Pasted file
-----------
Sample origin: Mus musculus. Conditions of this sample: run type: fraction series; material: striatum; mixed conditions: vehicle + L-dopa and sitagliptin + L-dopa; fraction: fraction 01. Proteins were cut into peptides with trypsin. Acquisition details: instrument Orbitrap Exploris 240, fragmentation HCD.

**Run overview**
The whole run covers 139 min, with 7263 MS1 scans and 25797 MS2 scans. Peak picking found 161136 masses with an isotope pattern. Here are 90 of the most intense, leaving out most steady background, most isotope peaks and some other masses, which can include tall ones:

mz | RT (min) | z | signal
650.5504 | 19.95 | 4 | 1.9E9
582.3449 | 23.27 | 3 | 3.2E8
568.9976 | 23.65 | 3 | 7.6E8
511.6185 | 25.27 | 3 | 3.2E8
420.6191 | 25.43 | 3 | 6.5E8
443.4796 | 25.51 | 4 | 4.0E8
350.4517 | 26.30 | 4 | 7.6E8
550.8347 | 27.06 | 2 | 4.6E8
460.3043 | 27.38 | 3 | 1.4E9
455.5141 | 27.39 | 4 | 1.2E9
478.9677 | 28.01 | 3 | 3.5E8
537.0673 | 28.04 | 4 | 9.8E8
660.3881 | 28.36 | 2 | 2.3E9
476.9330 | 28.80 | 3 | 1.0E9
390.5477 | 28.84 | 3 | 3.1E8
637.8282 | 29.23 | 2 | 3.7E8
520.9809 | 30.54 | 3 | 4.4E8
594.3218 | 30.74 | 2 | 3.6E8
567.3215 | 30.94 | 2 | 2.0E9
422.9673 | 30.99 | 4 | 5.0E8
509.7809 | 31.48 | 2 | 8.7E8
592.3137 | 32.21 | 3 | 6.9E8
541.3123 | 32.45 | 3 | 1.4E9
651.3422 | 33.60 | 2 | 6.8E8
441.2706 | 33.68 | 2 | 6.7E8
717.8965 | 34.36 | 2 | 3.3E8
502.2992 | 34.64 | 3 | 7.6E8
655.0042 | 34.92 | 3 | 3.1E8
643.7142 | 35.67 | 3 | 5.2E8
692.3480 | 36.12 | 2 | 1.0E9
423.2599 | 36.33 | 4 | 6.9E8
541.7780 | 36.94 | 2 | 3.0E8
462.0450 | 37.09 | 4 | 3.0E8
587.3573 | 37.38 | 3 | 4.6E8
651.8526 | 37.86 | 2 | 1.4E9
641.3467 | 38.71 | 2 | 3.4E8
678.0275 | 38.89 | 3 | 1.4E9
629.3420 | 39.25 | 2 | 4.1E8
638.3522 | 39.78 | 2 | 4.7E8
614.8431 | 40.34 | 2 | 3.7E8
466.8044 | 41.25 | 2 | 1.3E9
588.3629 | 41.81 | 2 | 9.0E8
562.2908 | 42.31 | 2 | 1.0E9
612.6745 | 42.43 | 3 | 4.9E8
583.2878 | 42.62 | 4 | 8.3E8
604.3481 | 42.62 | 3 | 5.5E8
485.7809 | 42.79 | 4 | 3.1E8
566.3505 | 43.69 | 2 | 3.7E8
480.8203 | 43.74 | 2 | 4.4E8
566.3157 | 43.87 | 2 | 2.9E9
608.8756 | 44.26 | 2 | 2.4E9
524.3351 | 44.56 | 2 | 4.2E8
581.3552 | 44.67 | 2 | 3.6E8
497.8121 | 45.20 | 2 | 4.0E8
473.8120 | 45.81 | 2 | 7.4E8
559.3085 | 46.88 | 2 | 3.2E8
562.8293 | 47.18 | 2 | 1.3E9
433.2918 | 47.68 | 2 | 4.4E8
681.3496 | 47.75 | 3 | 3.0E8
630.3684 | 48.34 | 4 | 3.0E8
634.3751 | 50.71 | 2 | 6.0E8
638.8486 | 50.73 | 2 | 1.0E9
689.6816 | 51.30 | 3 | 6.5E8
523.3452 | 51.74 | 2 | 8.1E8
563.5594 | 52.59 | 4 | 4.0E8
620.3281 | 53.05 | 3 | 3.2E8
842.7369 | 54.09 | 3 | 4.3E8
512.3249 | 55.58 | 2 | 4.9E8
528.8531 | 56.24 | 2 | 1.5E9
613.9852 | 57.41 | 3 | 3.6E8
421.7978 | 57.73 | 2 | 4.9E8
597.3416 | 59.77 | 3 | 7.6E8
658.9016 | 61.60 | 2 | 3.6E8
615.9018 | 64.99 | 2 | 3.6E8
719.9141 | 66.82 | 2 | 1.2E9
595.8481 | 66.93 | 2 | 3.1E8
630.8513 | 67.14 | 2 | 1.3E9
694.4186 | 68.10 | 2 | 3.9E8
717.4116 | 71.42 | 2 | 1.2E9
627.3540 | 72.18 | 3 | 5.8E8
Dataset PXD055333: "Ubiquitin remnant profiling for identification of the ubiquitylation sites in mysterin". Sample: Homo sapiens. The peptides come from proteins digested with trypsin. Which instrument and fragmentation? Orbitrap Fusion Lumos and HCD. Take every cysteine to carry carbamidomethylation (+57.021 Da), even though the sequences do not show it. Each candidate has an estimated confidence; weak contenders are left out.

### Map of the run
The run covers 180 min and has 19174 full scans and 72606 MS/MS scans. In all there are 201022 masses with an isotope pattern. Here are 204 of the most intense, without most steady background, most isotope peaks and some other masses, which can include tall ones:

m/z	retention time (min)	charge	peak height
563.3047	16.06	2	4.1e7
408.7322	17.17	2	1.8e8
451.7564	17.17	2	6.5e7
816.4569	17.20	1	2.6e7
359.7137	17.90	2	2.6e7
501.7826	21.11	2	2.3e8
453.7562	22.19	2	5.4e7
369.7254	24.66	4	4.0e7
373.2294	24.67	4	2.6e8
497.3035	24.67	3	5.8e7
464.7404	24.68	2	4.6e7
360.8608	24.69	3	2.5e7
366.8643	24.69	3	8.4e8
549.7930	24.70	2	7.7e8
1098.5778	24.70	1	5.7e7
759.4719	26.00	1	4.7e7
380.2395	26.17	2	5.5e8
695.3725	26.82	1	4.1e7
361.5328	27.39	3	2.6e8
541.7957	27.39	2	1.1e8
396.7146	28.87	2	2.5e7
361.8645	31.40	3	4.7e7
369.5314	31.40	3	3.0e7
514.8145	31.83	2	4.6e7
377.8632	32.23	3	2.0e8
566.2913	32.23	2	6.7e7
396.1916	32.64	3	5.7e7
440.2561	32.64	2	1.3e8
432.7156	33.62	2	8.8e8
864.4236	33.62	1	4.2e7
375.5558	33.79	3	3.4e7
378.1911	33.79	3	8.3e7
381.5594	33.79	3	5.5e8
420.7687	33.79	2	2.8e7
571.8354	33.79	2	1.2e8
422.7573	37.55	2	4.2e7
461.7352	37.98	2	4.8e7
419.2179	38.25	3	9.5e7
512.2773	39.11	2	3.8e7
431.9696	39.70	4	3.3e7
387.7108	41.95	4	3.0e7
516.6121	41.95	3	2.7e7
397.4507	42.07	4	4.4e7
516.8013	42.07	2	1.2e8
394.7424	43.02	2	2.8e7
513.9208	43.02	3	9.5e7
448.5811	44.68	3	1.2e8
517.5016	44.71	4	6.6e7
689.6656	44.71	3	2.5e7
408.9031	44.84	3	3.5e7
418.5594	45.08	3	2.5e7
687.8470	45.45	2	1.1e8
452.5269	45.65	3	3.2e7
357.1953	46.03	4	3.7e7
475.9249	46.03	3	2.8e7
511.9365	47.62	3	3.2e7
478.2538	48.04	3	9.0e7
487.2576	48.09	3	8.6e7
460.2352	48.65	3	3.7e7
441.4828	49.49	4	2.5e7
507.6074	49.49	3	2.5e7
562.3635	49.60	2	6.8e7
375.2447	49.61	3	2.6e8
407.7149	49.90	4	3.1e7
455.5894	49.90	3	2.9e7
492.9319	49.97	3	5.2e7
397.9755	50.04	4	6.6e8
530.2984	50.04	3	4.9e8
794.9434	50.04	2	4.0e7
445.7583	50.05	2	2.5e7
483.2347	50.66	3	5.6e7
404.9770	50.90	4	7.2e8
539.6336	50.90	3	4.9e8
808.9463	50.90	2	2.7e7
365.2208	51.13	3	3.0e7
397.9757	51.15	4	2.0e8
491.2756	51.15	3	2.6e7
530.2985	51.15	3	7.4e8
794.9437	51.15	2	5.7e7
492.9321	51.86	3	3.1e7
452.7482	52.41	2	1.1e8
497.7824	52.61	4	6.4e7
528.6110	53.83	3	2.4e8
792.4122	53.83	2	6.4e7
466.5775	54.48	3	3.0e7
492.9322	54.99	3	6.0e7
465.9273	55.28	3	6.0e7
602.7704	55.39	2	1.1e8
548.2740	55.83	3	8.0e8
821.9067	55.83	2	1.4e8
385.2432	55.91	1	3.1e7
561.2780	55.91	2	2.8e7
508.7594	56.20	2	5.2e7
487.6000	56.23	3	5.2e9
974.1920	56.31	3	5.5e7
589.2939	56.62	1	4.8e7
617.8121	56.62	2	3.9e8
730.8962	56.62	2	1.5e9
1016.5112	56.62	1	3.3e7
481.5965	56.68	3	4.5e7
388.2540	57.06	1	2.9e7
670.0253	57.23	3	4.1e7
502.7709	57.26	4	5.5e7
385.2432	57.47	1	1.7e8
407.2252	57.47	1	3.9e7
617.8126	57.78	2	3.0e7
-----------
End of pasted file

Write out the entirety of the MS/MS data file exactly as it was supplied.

Sample origin: Mus musculus. Conditions of this sample: run type: fraction series; material: striatum; mixed conditions: vehicle + L-dopa and sitagliptin + L-dopa; fraction: fraction 01. Proteins were cut into peptides with trypsin. Acquisition details: instrument Orbitrap Exploris 240, fragmentation HCD.

**Run overview**
The whole run covers 139 min, with 7263 MS1 scans and 25797 MS2 scans. Peak picking found 161136 masses with an isotope pattern. Here are 90 of the most intense, leaving out most steady background, most isotope peaks and some other masses, which can include tall ones:

mz | RT (min) | z | signal
650.5504 | 19.95 | 4 | 1.9E9
582.3449 | 23.27 | 3 | 3.2E8
568.9976 | 23.65 | 3 | 7.6E8
511.6185 | 25.27 | 3 | 3.2E8
420.6191 | 25.43 | 3 | 6.5E8
443.4796 | 25.51 | 4 | 4.0E8
350.4517 | 26.30 | 4 | 7.6E8
550.8347 | 27.06 | 2 | 4.6E8
460.3043 | 27.38 | 3 | 1.4E9
455.5141 | 27.39 | 4 | 1.2E9
478.9677 | 28.01 | 3 | 3.5E8
537.0673 | 28.04 | 4 | 9.8E8
660.3881 | 28.36 | 2 | 2.3E9
476.9330 | 28.80 | 3 | 1.0E9
390.5477 | 28.84 | 3 | 3.1E8
637.8282 | 29.23 | 2 | 3.7E8
520.9809 | 30.54 | 3 | 4.4E8
594.3218 | 30.74 | 2 | 3.6E8
567.3215 | 30.94 | 2 | 2.0E9
422.9673 | 30.99 | 4 | 5.0E8
509.7809 | 31.48 | 2 | 8.7E8
592.3137 | 32.21 | 3 | 6.9E8
541.3123 | 32.45 | 3 | 1.4E9
651.3422 | 33.60 | 2 | 6.8E8
441.2706 | 33.68 | 2 | 6.7E8
717.8965 | 34.36 | 2 | 3.3E8
502.2992 | 34.64 | 3 | 7.6E8
655.0042 | 34.92 | 3 | 3.1E8
643.7142 | 35.67 | 3 | 5.2E8
692.3480 | 36.12 | 2 | 1.0E9
423.2599 | 36.33 | 4 | 6.9E8
541.7780 | 36.94 | 2 | 3.0E8
462.0450 | 37.09 | 4 | 3.0E8
587.3573 | 37.38 | 3 | 4.6E8
651.8526 | 37.86 | 2 | 1.4E9
641.3467 | 38.71 | 2 | 3.4E8
678.0275 | 38.89 | 3 | 1.4E9
629.3420 | 39.25 | 2 | 4.1E8
638.3522 | 39.78 | 2 | 4.7E8
614.8431 | 40.34 | 2 | 3.7E8
466.8044 | 41.25 | 2 | 1.3E9
588.3629 | 41.81 | 2 | 9.0E8
562.2908 | 42.31 | 2 | 1.0E9
612.6745 | 42.43 | 3 | 4.9E8
583.2878 | 42.62 | 4 | 8.3E8
604.3481 | 42.62 | 3 | 5.5E8
485.7809 | 42.79 | 4 | 3.1E8
566.3505 | 43.69 | 2 | 3.7E8
480.8203 | 43.74 | 2 | 4.4E8
566.3157 | 43.87 | 2 | 2.9E9
608.8756 | 44.26 | 2 | 2.4E9
524.3351 | 44.56 | 2 | 4.2E8
581.3552 | 44.67 | 2 | 3.6E8
497.8121 | 45.20 | 2 | 4.0E8
473.8120 | 45.81 | 2 | 7.4E8
559.3085 | 46.88 | 2 | 3.2E8
562.8293 | 47.18 | 2 | 1.3E9
433.2918 | 47.68 | 2 | 4.4E8
681.3496 | 47.75 | 3 | 3.0E8
630.3684 | 48.34 | 4 | 3.0E8
634.3751 | 50.71 | 2 | 6.0E8
638.8486 | 50.73 | 2 | 1.0E9
689.6816 | 51.30 | 3 | 6.5E8
523.3452 | 51.74 | 2 | 8.1E8
563.5594 | 52.59 | 4 | 4.0E8
620.3281 | 53.05 | 3 | 3.2E8
842.7369 | 54.09 | 3 | 4.3E8
512.3249 | 55.58 | 2 | 4.9E8
528.8531 | 56.24 | 2 | 1.5E9
613.9852 | 57.41 | 3 | 3.6E8
421.7978 | 57.73 | 2 | 4.9E8
597.3416 | 59.77 | 3 | 7.6E8
658.9016 | 61.60 | 2 | 3.6E8
615.9018 | 64.99 | 2 | 3.6E8
719.9141 | 66.82 | 2 | 1.2E9
595.8481 | 66.93 | 2 | 3.1E8
630.8513 | 67.14 | 2 | 1.3E9
694.4186 | 68.10 | 2 | 3.9E8
717.4116 | 71.42 | 2 | 1.2E9
627.3540 | 72.18 | 3 | 5.8E8
Dataset PXD055333: "Ubiquitin remnant profiling for identification of the ubiquitylation sites in mysterin". Sample: Homo sapiens. The peptides come from proteins digested with trypsin. Which instrument and fragmentation? Orbitrap Fusion Lumos and HCD. Take every cysteine to carry carbamidomethylation (+57.021 Da), even though the sequences do not show it. Each candidate has an estimated confidence; weak contenders are left out.

### Map of the run
The run covers 180 min and has 19174 full scans and 72606 MS/MS scans. In all there are 201022 masses with an isotope pattern. Here are 204 of the most intense, without most steady background, most isotope peaks and some other masses, which can include tall ones:

m/z	retention time (min)	charge	peak height
563.3047	16.06	2	4.1e7
408.7322	17.17	2	1.8e8
451.7564	17.17	2	6.5e7
816.4569	17.20	1	2.6e7
359.7137	17.90	2	2.6e7
501.7826	21.11	2	2.3e8
453.7562	22.19	2	5.4e7
369.7254	24.66	4	4.0e7
373.2294	24.67	4	2.6e8
497.3035	24.67	3	5.8e7
464.7404	24.68	2	4.6e7
360.8608	24.69	3	2.5e7
366.8643	24.69	3	8.4e8
549.7930	24.70	2	7.7e8
1098.5778	24.70	1	5.7e7
759.4719	26.00	1	4.7e7
380.2395	26.17	2	5.5e8
695.3725	26.82	1	4.1e7
361.5328	27.39	3	2.6e8
541.7957	27.39	2	1.1e8
396.7146	28.87	2	2.5e7
361.8645	31.40	3	4.7e7
369.5314	31.40	3	3.0e7
514.8145	31.83	2	4.6e7
377.8632	32.23	3	2.0e8
566.2913	32.23	2	6.7e7
396.1916	32.64	3	5.7e7
440.2561	32.64	2	1.3e8
432.7156	33.62	2	8.8e8
864.4236	33.62	1	4.2e7
375.5558	33.79	3	3.4e7
378.1911	33.79	3	8.3e7
381.5594	33.79	3	5.5e8
420.7687	33.79	2	2.8e7
571.8354	33.79	2	1.2e8
422.7573	37.55	2	4.2e7
461.7352	37.98	2	4.8e7
419.2179	38.25	3	9.5e7
512.2773	39.11	2	3.8e7
431.9696	39.70	4	3.3e7
387.7108	41.95	4	3.0e7
516.6121	41.95	3	2.7e7
397.4507	42.07	4	4.4e7
516.8013	42.07	2	1.2e8
394.7424	43.02	2	2.8e7
513.9208	43.02	3	9.5e7
448.5811	44.68	3	1.2e8
517.5016	44.71	4	6.6e7
689.6656	44.71	3	2.5e7
408.9031	44.84	3	3.5e7
418.5594	45.08	3	2.5e7
687.8470	45.45	2	1.1e8
452.5269	45.65	3	3.2e7
357.1953	46.03	4	3.7e7
475.9249	46.03	3	2.8e7
511.9365	47.62	3	3.2e7
478.2538	48.04	3	9.0e7
487.2576	48.09	3	8.6e7
460.2352	48.65	3	3.7e7
441.4828	49.49	4	2.5e7
507.6074	49.49	3	2.5e7
562.3635	49.60	2	6.8e7
375.2447	49.61	3	2.6e8
407.7149	49.90	4	3.1e7
455.5894	49.90	3	2.9e7
492.9319	49.97	3	5.2e7
397.9755	50.04	4	6.6e8
530.2984	50.04	3	4.9e8
794.9434	50.04	2	4.0e7
445.7583	50.05	2	2.5e7
483.2347	50.66	3	5.6e7
404.9770	50.90	4	7.2e8
539.6336	50.90	3	4.9e8
808.9463	50.90	2	2.7e7
365.2208	51.13	3	3.0e7
397.9757	51.15	4	2.0e8
491.2756	51.15	3	2.6e7
530.2985	51.15	3	7.4e8
794.9437	51.15	2	5.7e7
492.9321	51.86	3	3.1e7
452.7482	52.41	2	1.1e8
497.7824	52.61	4	6.4e7
528.6110	53.83	3	2.4e8
792.4122	53.83	2	6.4e7
466.5775	54.48	3	3.0e7
492.9322	54.99	3	6.0e7
465.9273	55.28	3	6.0e7
602.7704	55.39	2	1.1e8
548.2740	55.83	3	8.0e8
821.9067	55.83	2	1.4e8
385.2432	55.91	1	3.1e7
561.2780	55.91	2	2.8e7
508.7594	56.20	2	5.2e7
487.6000	56.23	3	5.2e9
974.1920	56.31	3	5.5e7
589.2939	56.62	1	4.8e7
617.8121	56.62	2	3.9e8
730.8962	56.62	2	1.5e9
1016.5112	56.62	1	3.3e7
481.5965	56.68	3	4.5e7
388.2540	57.06	1	2.9e7
670.0253	57.23	3	4.1e7
502.7709	57.26	4	5.5e7
385.2432	57.47	1	1.7e8
407.2252	57.47	1	3.9e7
617.8126	57.78	2	3.0e7